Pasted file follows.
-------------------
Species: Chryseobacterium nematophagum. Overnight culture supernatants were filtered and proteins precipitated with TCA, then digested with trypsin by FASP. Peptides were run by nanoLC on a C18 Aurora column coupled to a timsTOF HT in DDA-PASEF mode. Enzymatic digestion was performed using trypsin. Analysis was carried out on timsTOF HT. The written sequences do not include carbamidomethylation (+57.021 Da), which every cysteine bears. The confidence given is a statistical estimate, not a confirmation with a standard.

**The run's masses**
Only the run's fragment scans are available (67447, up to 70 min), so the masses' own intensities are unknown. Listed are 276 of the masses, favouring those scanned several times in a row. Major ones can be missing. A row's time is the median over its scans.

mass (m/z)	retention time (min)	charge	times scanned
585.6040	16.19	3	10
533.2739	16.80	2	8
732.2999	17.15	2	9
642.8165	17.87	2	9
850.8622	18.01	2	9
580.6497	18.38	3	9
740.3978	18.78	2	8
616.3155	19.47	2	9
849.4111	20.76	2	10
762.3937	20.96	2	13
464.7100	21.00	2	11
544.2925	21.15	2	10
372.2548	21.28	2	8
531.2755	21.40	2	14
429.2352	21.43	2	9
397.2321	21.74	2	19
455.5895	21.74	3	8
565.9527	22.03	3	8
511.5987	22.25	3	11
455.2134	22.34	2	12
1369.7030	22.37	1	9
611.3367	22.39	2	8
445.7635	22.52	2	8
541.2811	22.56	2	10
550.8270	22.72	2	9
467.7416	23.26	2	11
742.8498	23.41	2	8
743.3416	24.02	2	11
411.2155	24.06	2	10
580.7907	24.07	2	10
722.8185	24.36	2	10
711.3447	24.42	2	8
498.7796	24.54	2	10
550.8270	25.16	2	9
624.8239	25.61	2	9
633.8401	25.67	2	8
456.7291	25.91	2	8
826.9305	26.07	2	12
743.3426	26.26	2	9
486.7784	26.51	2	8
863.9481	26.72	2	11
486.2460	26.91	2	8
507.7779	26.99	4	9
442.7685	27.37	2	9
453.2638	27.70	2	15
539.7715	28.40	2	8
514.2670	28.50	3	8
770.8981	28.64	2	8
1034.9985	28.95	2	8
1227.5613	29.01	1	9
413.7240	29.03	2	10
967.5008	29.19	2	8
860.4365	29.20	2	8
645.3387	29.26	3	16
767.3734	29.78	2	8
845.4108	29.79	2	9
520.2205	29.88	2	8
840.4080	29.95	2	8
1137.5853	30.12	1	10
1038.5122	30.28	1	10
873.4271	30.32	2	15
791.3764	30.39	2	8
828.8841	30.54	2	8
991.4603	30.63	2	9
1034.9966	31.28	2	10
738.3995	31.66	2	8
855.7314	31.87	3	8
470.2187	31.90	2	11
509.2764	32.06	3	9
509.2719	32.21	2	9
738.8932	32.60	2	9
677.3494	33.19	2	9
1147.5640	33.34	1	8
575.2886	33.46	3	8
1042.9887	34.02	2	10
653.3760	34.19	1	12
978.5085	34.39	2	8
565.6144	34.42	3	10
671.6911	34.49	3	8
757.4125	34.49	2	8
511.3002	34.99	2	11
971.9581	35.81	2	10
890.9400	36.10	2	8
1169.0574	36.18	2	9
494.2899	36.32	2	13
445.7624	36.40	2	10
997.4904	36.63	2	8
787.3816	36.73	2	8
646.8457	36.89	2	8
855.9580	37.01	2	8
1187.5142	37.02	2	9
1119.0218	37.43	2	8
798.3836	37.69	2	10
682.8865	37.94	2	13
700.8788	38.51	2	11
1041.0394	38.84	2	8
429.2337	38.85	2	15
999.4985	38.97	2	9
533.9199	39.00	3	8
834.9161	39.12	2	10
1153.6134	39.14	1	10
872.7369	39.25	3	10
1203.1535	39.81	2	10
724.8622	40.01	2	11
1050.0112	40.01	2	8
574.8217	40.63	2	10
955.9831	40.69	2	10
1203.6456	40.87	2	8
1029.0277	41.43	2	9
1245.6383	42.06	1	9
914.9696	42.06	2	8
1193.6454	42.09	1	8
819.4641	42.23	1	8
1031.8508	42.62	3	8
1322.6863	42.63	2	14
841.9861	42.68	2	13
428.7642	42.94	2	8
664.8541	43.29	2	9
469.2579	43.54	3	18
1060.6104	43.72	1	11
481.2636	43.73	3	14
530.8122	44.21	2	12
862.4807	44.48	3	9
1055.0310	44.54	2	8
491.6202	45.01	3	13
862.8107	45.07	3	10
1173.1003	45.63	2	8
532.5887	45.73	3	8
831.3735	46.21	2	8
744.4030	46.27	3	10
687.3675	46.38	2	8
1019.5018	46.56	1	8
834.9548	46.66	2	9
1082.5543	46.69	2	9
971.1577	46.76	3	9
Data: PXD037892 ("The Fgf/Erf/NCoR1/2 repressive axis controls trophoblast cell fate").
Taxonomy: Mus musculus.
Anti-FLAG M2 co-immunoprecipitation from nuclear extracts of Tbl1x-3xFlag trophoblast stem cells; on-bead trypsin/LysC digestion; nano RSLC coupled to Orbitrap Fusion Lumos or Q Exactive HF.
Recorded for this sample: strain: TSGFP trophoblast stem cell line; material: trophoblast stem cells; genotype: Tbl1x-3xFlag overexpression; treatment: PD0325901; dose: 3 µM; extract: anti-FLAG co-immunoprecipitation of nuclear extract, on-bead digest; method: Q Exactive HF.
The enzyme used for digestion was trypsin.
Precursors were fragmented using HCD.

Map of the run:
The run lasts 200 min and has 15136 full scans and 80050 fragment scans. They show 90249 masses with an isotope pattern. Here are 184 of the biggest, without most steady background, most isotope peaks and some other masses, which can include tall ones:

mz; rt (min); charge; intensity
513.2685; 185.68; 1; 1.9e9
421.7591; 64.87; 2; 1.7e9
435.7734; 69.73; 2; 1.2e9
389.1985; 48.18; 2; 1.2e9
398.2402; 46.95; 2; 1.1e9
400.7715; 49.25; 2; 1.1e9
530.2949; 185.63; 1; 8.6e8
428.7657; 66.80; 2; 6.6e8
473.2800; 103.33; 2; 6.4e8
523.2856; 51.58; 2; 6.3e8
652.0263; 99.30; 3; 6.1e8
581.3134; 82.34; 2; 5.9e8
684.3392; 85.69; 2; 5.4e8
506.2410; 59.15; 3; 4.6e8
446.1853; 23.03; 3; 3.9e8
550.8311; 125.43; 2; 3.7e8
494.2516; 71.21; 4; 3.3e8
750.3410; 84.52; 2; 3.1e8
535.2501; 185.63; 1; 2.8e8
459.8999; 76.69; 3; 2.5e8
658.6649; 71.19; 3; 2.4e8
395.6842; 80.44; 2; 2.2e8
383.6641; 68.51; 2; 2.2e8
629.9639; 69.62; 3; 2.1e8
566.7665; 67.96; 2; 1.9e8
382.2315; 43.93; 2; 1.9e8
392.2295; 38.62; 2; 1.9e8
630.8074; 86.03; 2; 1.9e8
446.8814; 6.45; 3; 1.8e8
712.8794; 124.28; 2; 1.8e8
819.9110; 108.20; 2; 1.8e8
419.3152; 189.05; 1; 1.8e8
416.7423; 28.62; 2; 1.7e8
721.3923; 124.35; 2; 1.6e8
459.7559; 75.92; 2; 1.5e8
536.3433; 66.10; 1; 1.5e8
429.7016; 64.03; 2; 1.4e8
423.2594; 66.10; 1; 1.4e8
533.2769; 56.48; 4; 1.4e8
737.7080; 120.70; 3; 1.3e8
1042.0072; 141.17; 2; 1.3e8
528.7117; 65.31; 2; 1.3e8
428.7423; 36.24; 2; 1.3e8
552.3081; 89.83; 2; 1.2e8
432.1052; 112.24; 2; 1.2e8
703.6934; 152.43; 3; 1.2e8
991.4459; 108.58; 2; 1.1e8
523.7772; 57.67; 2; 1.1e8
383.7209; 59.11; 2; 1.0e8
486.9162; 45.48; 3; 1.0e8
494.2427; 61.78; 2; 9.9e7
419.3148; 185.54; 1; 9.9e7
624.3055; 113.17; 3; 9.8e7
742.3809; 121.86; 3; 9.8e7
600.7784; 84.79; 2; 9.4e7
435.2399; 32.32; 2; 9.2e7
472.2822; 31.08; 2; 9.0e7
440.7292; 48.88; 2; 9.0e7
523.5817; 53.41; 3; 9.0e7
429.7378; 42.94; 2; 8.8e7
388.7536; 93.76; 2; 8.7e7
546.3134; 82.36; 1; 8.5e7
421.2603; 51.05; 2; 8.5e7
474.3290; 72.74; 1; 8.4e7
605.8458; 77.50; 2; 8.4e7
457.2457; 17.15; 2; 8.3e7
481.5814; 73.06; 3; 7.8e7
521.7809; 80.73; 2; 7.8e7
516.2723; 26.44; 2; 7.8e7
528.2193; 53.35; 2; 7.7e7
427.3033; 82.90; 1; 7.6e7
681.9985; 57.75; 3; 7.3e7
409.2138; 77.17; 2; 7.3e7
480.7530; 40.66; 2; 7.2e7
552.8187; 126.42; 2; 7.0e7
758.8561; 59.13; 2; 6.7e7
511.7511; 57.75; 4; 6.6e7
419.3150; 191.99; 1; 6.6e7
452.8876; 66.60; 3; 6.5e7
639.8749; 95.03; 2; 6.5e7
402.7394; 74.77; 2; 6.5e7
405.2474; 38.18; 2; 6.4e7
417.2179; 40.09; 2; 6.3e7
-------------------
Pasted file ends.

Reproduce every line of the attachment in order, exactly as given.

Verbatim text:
Species: Chryseobacterium nematophagum. Overnight culture supernatants were filtered and proteins precipitated with TCA, then digested with trypsin by FASP. Peptides were run by nanoLC on a C18 Aurora column coupled to a timsTOF HT in DDA-PASEF mode. Enzymatic digestion was performed using trypsin. Analysis was carried out on timsTOF HT. The written sequences do not include carbamidomethylation (+57.021 Da), which every cysteine bears. The confidence given is a statistical estimate, not a confirmation with a standard.

**The run's masses**
Only the run's fragment scans are available (67447, up to 70 min), so the masses' own intensities are unknown. Listed are 276 of the masses, favouring those scanned several times in a row. Major ones can be missing. A row's time is the median over its scans.

mass (m/z)	retention time (min)	charge	times scanned
585.6040	16.19	3	10
533.2739	16.80	2	8
732.2999	17.15	2	9
642.8165	17.87	2	9
850.8622	18.01	2	9
580.6497	18.38	3	9
740.3978	18.78	2	8
616.3155	19.47	2	9
849.4111	20.76	2	10
762.3937	20.96	2	13
464.7100	21.00	2	11
544.2925	21.15	2	10
372.2548	21.28	2	8
531.2755	21.40	2	14
429.2352	21.43	2	9
397.2321	21.74	2	19
455.5895	21.74	3	8
565.9527	22.03	3	8
511.5987	22.25	3	11
455.2134	22.34	2	12
1369.7030	22.37	1	9
611.3367	22.39	2	8
445.7635	22.52	2	8
541.2811	22.56	2	10
550.8270	22.72	2	9
467.7416	23.26	2	11
742.8498	23.41	2	8
743.3416	24.02	2	11
411.2155	24.06	2	10
580.7907	24.07	2	10
722.8185	24.36	2	10
711.3447	24.42	2	8
498.7796	24.54	2	10
550.8270	25.16	2	9
624.8239	25.61	2	9
633.8401	25.67	2	8
456.7291	25.91	2	8
826.9305	26.07	2	12
743.3426	26.26	2	9
486.7784	26.51	2	8
863.9481	26.72	2	11
486.2460	26.91	2	8
507.7779	26.99	4	9
442.7685	27.37	2	9
453.2638	27.70	2	15
539.7715	28.40	2	8
514.2670	28.50	3	8
770.8981	28.64	2	8
1034.9985	28.95	2	8
1227.5613	29.01	1	9
413.7240	29.03	2	10
967.5008	29.19	2	8
860.4365	29.20	2	8
645.3387	29.26	3	16
767.3734	29.78	2	8
845.4108	29.79	2	9
520.2205	29.88	2	8
840.4080	29.95	2	8
1137.5853	30.12	1	10
1038.5122	30.28	1	10
873.4271	30.32	2	15
791.3764	30.39	2	8
828.8841	30.54	2	8
991.4603	30.63	2	9
1034.9966	31.28	2	10
738.3995	31.66	2	8
855.7314	31.87	3	8
470.2187	31.90	2	11
509.2764	32.06	3	9
509.2719	32.21	2	9
738.8932	32.60	2	9
677.3494	33.19	2	9
1147.5640	33.34	1	8
575.2886	33.46	3	8
1042.9887	34.02	2	10
653.3760	34.19	1	12
978.5085	34.39	2	8
565.6144	34.42	3	10
671.6911	34.49	3	8
757.4125	34.49	2	8
511.3002	34.99	2	11
971.9581	35.81	2	10
890.9400	36.10	2	8
1169.0574	36.18	2	9
494.2899	36.32	2	13
445.7624	36.40	2	10
997.4904	36.63	2	8
787.3816	36.73	2	8
646.8457	36.89	2	8
855.9580	37.01	2	8
1187.5142	37.02	2	9
1119.0218	37.43	2	8
798.3836	37.69	2	10
682.8865	37.94	2	13
700.8788	38.51	2	11
1041.0394	38.84	2	8
429.2337	38.85	2	15
999.4985	38.97	2	9
533.9199	39.00	3	8
834.9161	39.12	2	10
1153.6134	39.14	1	10
872.7369	39.25	3	10
1203.1535	39.81	2	10
724.8622	40.01	2	11
1050.0112	40.01	2	8
574.8217	40.63	2	10
955.9831	40.69	2	10
1203.6456	40.87	2	8
1029.0277	41.43	2	9
1245.6383	42.06	1	9
914.9696	42.06	2	8
1193.6454	42.09	1	8
819.4641	42.23	1	8
1031.8508	42.62	3	8
1322.6863	42.63	2	14
841.9861	42.68	2	13
428.7642	42.94	2	8
664.8541	43.29	2	9
469.2579	43.54	3	18
1060.6104	43.72	1	11
481.2636	43.73	3	14
530.8122	44.21	2	12
862.4807	44.48	3	9
1055.0310	44.54	2	8
491.6202	45.01	3	13
862.8107	45.07	3	10
1173.1003	45.63	2	8
532.5887	45.73	3	8
831.3735	46.21	2	8
744.4030	46.27	3	10
687.3675	46.38	2	8
1019.5018	46.56	1	8
834.9548	46.66	2	9
1082.5543	46.69	2	9
971.1577	46.76	3	9
Data: PXD037892 ("The Fgf/Erf/NCoR1/2 repressive axis controls trophoblast cell fate").
Taxonomy: Mus musculus.
Anti-FLAG M2 co-immunoprecipitation from nuclear extracts of Tbl1x-3xFlag trophoblast stem cells; on-bead trypsin/LysC digestion; nano RSLC coupled to Orbitrap Fusion Lumos or Q Exactive HF.
Recorded for this sample: strain: TSGFP trophoblast stem cell line; material: trophoblast stem cells; genotype: Tbl1x-3xFlag overexpression; treatment: PD0325901; dose: 3 µM; extract: anti-FLAG co-immunoprecipitation of nuclear extract, on-bead digest; method: Q Exactive HF.
The enzyme used for digestion was trypsin.
Precursors were fragmented using HCD.

Map of the run:
The run lasts 200 min and has 15136 full scans and 80050 fragment scans. They show 90249 masses with an isotope pattern. Here are 184 of the biggest, without most steady background, most isotope peaks and some other masses, which can include tall ones:

mz; rt (min); charge; intensity
513.2685; 185.68; 1; 1.9e9
421.7591; 64.87; 2; 1.7e9
435.7734; 69.73; 2; 1.2e9
389.1985; 48.18; 2; 1.2e9
398.2402; 46.95; 2; 1.1e9
400.7715; 49.25; 2; 1.1e9
530.2949; 185.63; 1; 8.6e8
428.7657; 66.80; 2; 6.6e8
473.2800; 103.33; 2; 6.4e8
523.2856; 51.58; 2; 6.3e8
652.0263; 99.30; 3; 6.1e8
581.3134; 82.34; 2; 5.9e8
684.3392; 85.69; 2; 5.4e8
506.2410; 59.15; 3; 4.6e8
446.1853; 23.03; 3; 3.9e8
550.8311; 125.43; 2; 3.7e8
494.2516; 71.21; 4; 3.3e8
750.3410; 84.52; 2; 3.1e8
535.2501; 185.63; 1; 2.8e8
459.8999; 76.69; 3; 2.5e8
658.6649; 71.19; 3; 2.4e8
395.6842; 80.44; 2; 2.2e8
383.6641; 68.51; 2; 2.2e8
629.9639; 69.62; 3; 2.1e8
566.7665; 67.96; 2; 1.9e8
382.2315; 43.93; 2; 1.9e8
392.2295; 38.62; 2; 1.9e8
630.8074; 86.03; 2; 1.9e8
446.8814; 6.45; 3; 1.8e8
712.8794; 124.28; 2; 1.8e8
819.9110; 108.20; 2; 1.8e8
419.3152; 189.05; 1; 1.8e8
416.7423; 28.62; 2; 1.7e8
721.3923; 124.35; 2; 1.6e8
459.7559; 75.92; 2; 1.5e8
536.3433; 66.10; 1; 1.5e8
429.7016; 64.03; 2; 1.4e8
423.2594; 66.10; 1; 1.4e8
533.2769; 56.48; 4; 1.4e8
737.7080; 120.70; 3; 1.3e8
1042.0072; 141.17; 2; 1.3e8
528.7117; 65.31; 2; 1.3e8
428.7423; 36.24; 2; 1.3e8
552.3081; 89.83; 2; 1.2e8
432.1052; 112.24; 2; 1.2e8
703.6934; 152.43; 3; 1.2e8
991.4459; 108.58; 2; 1.1e8
523.7772; 57.67; 2; 1.1e8
383.7209; 59.11; 2; 1.0e8
486.9162; 45.48; 3; 1.0e8
494.2427; 61.78; 2; 9.9e7
419.3148; 185.54; 1; 9.9e7
624.3055; 113.17; 3; 9.8e7
742.3809; 121.86; 3; 9.8e7
600.7784; 84.79; 2; 9.4e7
435.2399; 32.32; 2; 9.2e7
472.2822; 31.08; 2; 9.0e7
440.7292; 48.88; 2; 9.0e7
523.5817; 53.41; 3; 9.0e7
429.7378; 42.94; 2; 8.8e7
388.7536; 93.76; 2; 8.7e7
546.3134; 82.36; 1; 8.5e7
421.2603; 51.05; 2; 8.5e7
474.3290; 72.74; 1; 8.4e7
605.8458; 77.50; 2; 8.4e7
457.2457; 17.15; 2; 8.3e7
481.5814; 73.06; 3; 7.8e7
521.7809; 80.73; 2; 7.8e7
516.2723; 26.44; 2; 7.8e7
528.2193; 53.35; 2; 7.7e7
427.3033; 82.90; 1; 7.6e7
681.9985; 57.75; 3; 7.3e7
409.2138; 77.17; 2; 7.3e7
480.7530; 40.66; 2; 7.2e7
552.8187; 126.42; 2; 7.0e7
758.8561; 59.13; 2; 6.7e7
511.7511; 57.75; 4; 6.6e7
419.3150; 191.99; 1; 6.6e7
452.8876; 66.60; 3; 6.5e7
639.8749; 95.03; 2; 6.5e7
402.7394; 74.77; 2; 6.5e7
405.2474; 38.18; 2; 6.4e7
417.2179; 40.09; 2; 6.3e7